An Outspoken Few Are Disillusioned With LASIK Surgery
WebMD News Archive
An estimated 1 million people are expected to have LASIK surgery this year
alone, he says. Less than 1% will have complications, "but for that 1%,
it's a very important occurrence."
LASIK has been around less than 10 years, but in that time, both the
technology and doctors' skills have improved, Waring says. Today, both the
microkeratome, the instrument that makes the flap, and the laser, which
reshapes the cornea, are getting closer to foolproof, he tells WebMD.
"That's why the complications are going down -- but not down to zero
Still, people are taking the surgery too casually, Waring says. He
encourages those considering LASIK to ask the surgeon questions about the
procedure's outcomes and complications, and to shop around. "You need to be
critical of discounts, claims of perfect vision," he says.
Kristin Pisacano, MD, medical director of refractive surgery at the New York
Eye Surgery Center in the Bronx, also wants to help consumers understand what
they're getting into.
"It's hard to tell what went wrong with Roger and Howard," who
posted on the Surgical Eyes site, says Pisacano, author of the book LASIK
Vision Correction. But they likely had complications which, if they were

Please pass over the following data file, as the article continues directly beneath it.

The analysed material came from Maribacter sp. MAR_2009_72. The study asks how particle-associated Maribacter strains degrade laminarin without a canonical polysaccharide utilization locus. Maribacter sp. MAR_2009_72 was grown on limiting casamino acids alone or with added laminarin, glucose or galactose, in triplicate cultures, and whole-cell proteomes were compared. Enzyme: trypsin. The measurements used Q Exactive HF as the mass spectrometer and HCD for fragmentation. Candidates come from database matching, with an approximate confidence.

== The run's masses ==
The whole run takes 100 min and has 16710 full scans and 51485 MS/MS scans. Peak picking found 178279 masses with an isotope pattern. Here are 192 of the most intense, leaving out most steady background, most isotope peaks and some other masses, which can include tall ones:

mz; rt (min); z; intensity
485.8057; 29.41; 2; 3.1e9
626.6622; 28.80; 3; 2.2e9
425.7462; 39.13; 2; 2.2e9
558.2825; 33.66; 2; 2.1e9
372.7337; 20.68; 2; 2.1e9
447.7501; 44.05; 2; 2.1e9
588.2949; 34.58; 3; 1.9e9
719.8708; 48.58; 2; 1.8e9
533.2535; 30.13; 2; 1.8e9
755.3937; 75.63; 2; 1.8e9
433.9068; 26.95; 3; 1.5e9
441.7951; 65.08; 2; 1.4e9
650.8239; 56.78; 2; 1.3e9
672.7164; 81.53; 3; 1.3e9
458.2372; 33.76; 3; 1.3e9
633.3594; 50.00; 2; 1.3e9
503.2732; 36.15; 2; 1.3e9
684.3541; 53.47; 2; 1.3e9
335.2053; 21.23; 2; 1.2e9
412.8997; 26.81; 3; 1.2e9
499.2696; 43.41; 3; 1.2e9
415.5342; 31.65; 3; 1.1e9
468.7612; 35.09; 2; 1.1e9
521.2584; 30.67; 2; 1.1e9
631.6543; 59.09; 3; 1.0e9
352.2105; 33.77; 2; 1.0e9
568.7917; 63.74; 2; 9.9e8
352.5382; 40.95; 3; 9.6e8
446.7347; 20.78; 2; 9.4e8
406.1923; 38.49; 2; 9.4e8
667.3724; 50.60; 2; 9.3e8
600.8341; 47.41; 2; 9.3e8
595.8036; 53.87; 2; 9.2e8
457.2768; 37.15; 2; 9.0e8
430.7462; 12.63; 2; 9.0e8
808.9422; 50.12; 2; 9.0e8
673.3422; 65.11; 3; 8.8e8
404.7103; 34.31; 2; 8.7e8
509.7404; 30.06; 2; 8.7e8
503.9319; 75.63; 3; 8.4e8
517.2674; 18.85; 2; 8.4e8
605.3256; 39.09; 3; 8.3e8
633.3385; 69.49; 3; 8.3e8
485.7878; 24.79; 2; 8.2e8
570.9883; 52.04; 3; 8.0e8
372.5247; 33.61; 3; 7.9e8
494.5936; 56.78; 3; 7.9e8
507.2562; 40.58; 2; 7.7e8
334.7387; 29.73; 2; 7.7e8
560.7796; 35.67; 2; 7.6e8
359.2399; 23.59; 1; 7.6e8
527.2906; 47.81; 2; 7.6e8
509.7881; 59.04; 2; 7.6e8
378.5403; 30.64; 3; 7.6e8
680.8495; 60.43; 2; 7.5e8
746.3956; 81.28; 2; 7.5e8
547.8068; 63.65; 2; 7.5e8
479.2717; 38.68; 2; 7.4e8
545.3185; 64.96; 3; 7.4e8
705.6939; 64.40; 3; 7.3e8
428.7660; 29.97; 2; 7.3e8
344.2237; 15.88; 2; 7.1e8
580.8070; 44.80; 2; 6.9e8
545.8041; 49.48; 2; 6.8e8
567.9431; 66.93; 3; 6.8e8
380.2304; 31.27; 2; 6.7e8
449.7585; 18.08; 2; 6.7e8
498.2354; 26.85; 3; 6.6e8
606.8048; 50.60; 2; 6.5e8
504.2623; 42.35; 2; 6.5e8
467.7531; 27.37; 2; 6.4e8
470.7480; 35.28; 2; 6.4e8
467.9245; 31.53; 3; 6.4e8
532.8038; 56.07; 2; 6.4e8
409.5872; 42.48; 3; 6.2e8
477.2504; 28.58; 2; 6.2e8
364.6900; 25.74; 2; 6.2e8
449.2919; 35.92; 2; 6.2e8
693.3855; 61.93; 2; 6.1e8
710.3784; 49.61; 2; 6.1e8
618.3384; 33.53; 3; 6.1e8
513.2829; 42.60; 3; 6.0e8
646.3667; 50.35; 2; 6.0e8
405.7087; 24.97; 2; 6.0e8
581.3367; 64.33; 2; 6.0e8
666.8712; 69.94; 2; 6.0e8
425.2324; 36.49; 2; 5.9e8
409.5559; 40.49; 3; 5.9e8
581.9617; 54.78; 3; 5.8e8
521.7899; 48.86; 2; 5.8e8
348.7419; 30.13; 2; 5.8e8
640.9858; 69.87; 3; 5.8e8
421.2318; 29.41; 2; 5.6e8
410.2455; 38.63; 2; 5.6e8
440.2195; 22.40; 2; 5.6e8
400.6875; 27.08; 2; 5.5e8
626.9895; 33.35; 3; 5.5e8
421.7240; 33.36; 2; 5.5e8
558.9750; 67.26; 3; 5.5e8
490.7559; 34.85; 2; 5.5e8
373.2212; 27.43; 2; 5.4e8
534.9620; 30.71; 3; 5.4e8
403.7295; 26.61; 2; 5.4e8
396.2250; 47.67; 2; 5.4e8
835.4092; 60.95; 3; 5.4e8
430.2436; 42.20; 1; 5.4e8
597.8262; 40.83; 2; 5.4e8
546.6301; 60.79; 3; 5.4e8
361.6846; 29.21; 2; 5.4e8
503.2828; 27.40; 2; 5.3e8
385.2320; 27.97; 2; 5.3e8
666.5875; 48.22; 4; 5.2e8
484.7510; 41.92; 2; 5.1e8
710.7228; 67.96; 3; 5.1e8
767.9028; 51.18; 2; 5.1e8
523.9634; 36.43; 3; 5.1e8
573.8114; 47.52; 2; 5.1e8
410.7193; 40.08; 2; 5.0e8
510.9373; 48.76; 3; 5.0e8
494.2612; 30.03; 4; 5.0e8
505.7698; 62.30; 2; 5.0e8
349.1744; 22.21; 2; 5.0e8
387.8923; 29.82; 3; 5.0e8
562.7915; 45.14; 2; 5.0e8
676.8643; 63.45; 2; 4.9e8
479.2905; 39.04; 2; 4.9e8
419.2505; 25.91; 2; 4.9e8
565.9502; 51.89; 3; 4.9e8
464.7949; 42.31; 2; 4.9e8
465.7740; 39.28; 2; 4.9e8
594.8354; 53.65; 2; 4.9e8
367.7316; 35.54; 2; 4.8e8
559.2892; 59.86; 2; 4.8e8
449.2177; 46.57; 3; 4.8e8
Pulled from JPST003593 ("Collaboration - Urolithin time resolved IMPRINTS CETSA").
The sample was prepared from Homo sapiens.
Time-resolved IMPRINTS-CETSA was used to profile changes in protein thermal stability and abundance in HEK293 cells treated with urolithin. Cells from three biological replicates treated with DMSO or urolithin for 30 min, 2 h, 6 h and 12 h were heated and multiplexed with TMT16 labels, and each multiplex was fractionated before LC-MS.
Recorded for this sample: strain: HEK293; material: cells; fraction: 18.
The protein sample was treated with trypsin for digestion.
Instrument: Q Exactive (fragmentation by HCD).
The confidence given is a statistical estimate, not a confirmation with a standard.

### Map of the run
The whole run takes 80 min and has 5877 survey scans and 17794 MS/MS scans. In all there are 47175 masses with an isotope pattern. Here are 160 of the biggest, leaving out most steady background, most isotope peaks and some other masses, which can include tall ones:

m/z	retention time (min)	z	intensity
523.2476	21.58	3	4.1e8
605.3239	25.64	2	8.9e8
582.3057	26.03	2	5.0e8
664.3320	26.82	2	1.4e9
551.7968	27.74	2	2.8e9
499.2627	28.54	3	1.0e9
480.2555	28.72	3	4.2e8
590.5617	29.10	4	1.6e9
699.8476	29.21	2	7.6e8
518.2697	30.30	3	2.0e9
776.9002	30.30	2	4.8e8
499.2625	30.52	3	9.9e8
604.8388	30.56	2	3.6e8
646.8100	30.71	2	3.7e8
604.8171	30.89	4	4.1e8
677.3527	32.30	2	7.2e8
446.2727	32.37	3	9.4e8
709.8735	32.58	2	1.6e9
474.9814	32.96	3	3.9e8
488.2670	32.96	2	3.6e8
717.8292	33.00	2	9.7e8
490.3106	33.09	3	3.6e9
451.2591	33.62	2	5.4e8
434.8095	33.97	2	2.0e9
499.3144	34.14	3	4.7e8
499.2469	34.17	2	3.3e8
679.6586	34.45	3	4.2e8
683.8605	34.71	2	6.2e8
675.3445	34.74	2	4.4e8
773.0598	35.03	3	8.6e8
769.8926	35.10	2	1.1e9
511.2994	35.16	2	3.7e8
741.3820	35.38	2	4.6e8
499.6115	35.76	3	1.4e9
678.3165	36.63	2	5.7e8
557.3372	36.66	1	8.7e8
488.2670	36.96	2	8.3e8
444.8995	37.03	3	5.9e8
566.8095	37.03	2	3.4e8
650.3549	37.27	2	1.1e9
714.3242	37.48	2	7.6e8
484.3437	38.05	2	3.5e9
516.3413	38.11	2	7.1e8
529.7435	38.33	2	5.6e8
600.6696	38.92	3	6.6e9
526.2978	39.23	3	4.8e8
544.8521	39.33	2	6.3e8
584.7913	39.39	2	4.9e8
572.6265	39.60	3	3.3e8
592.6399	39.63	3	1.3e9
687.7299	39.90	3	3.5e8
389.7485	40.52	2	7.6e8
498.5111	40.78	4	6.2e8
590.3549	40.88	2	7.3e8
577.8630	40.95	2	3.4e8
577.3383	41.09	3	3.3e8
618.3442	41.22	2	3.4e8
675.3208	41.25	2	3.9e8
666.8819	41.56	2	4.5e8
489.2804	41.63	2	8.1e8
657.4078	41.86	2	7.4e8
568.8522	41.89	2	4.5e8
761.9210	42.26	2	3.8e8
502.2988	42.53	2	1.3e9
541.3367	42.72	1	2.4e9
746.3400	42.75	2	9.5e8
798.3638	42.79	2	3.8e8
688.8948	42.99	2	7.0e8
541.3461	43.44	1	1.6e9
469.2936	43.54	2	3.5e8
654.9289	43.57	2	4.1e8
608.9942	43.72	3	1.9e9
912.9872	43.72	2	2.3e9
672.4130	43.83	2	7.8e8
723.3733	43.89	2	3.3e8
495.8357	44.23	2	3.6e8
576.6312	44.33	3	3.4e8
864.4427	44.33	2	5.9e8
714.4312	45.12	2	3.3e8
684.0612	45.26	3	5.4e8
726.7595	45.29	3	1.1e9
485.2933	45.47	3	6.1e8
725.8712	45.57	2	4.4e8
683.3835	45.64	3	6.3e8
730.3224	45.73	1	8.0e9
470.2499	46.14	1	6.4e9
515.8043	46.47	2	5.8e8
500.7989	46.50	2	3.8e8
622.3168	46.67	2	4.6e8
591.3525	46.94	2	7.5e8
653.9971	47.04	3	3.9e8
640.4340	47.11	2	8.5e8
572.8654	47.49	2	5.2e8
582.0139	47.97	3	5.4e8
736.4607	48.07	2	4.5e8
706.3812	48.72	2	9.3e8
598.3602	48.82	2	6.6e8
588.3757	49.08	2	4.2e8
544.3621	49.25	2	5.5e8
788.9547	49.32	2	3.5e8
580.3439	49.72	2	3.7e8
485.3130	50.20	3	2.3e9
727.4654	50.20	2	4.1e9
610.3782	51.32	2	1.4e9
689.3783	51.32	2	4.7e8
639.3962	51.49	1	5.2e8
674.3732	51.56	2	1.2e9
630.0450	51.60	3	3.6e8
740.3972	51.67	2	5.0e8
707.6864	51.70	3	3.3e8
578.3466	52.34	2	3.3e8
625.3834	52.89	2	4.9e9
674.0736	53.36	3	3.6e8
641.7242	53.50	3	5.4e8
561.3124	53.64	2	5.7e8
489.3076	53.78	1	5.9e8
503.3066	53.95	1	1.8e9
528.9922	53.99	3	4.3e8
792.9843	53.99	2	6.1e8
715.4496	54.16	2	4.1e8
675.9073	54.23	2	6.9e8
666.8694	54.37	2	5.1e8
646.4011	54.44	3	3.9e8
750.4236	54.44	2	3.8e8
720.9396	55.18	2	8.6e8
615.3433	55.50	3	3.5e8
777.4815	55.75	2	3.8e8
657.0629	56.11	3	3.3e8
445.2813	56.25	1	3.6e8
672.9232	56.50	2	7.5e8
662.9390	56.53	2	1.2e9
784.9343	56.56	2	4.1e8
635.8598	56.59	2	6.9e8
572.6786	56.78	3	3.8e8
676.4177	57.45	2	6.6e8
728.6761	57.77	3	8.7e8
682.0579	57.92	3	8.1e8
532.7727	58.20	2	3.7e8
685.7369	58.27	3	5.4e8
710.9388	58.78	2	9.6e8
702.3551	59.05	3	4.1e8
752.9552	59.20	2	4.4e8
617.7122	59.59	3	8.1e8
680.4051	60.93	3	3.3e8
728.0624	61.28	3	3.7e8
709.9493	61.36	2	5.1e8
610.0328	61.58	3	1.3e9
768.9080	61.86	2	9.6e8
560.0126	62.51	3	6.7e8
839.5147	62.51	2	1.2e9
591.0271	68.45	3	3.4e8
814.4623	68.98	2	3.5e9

treated in a timely manner, could have been corrected.
The more serious complication, called "sands," creates a painful,
dry-eye condition that is treatable -- but must be treated correctly and
immediately, she tells WebMD. "Nobody knows exactly what causes it,"
she tells WebMD. It's treatable with drops, or sometimes the surgeon needs to
perform a minor surgical procedure to lift the flap again and irrigate the area
with solution. "But it is treatable," Pisacano says.
Wrinkles in the flap are rare, but can occur, she says, especially in people
who rub or squeeze their eyelids -- sometimes in their sleep. "Those are
more tricky to treat, but they are treatable if you're seeing someone who knows
how." That condition must also be addressed right away to maintain optimal
The longer such conditions are ignored, the less likely they can be
corrected, Pisacano says.
Vision undercorrection and overcorrection are "pretty common," and
correctable with a touch-up procedure performed two months after the original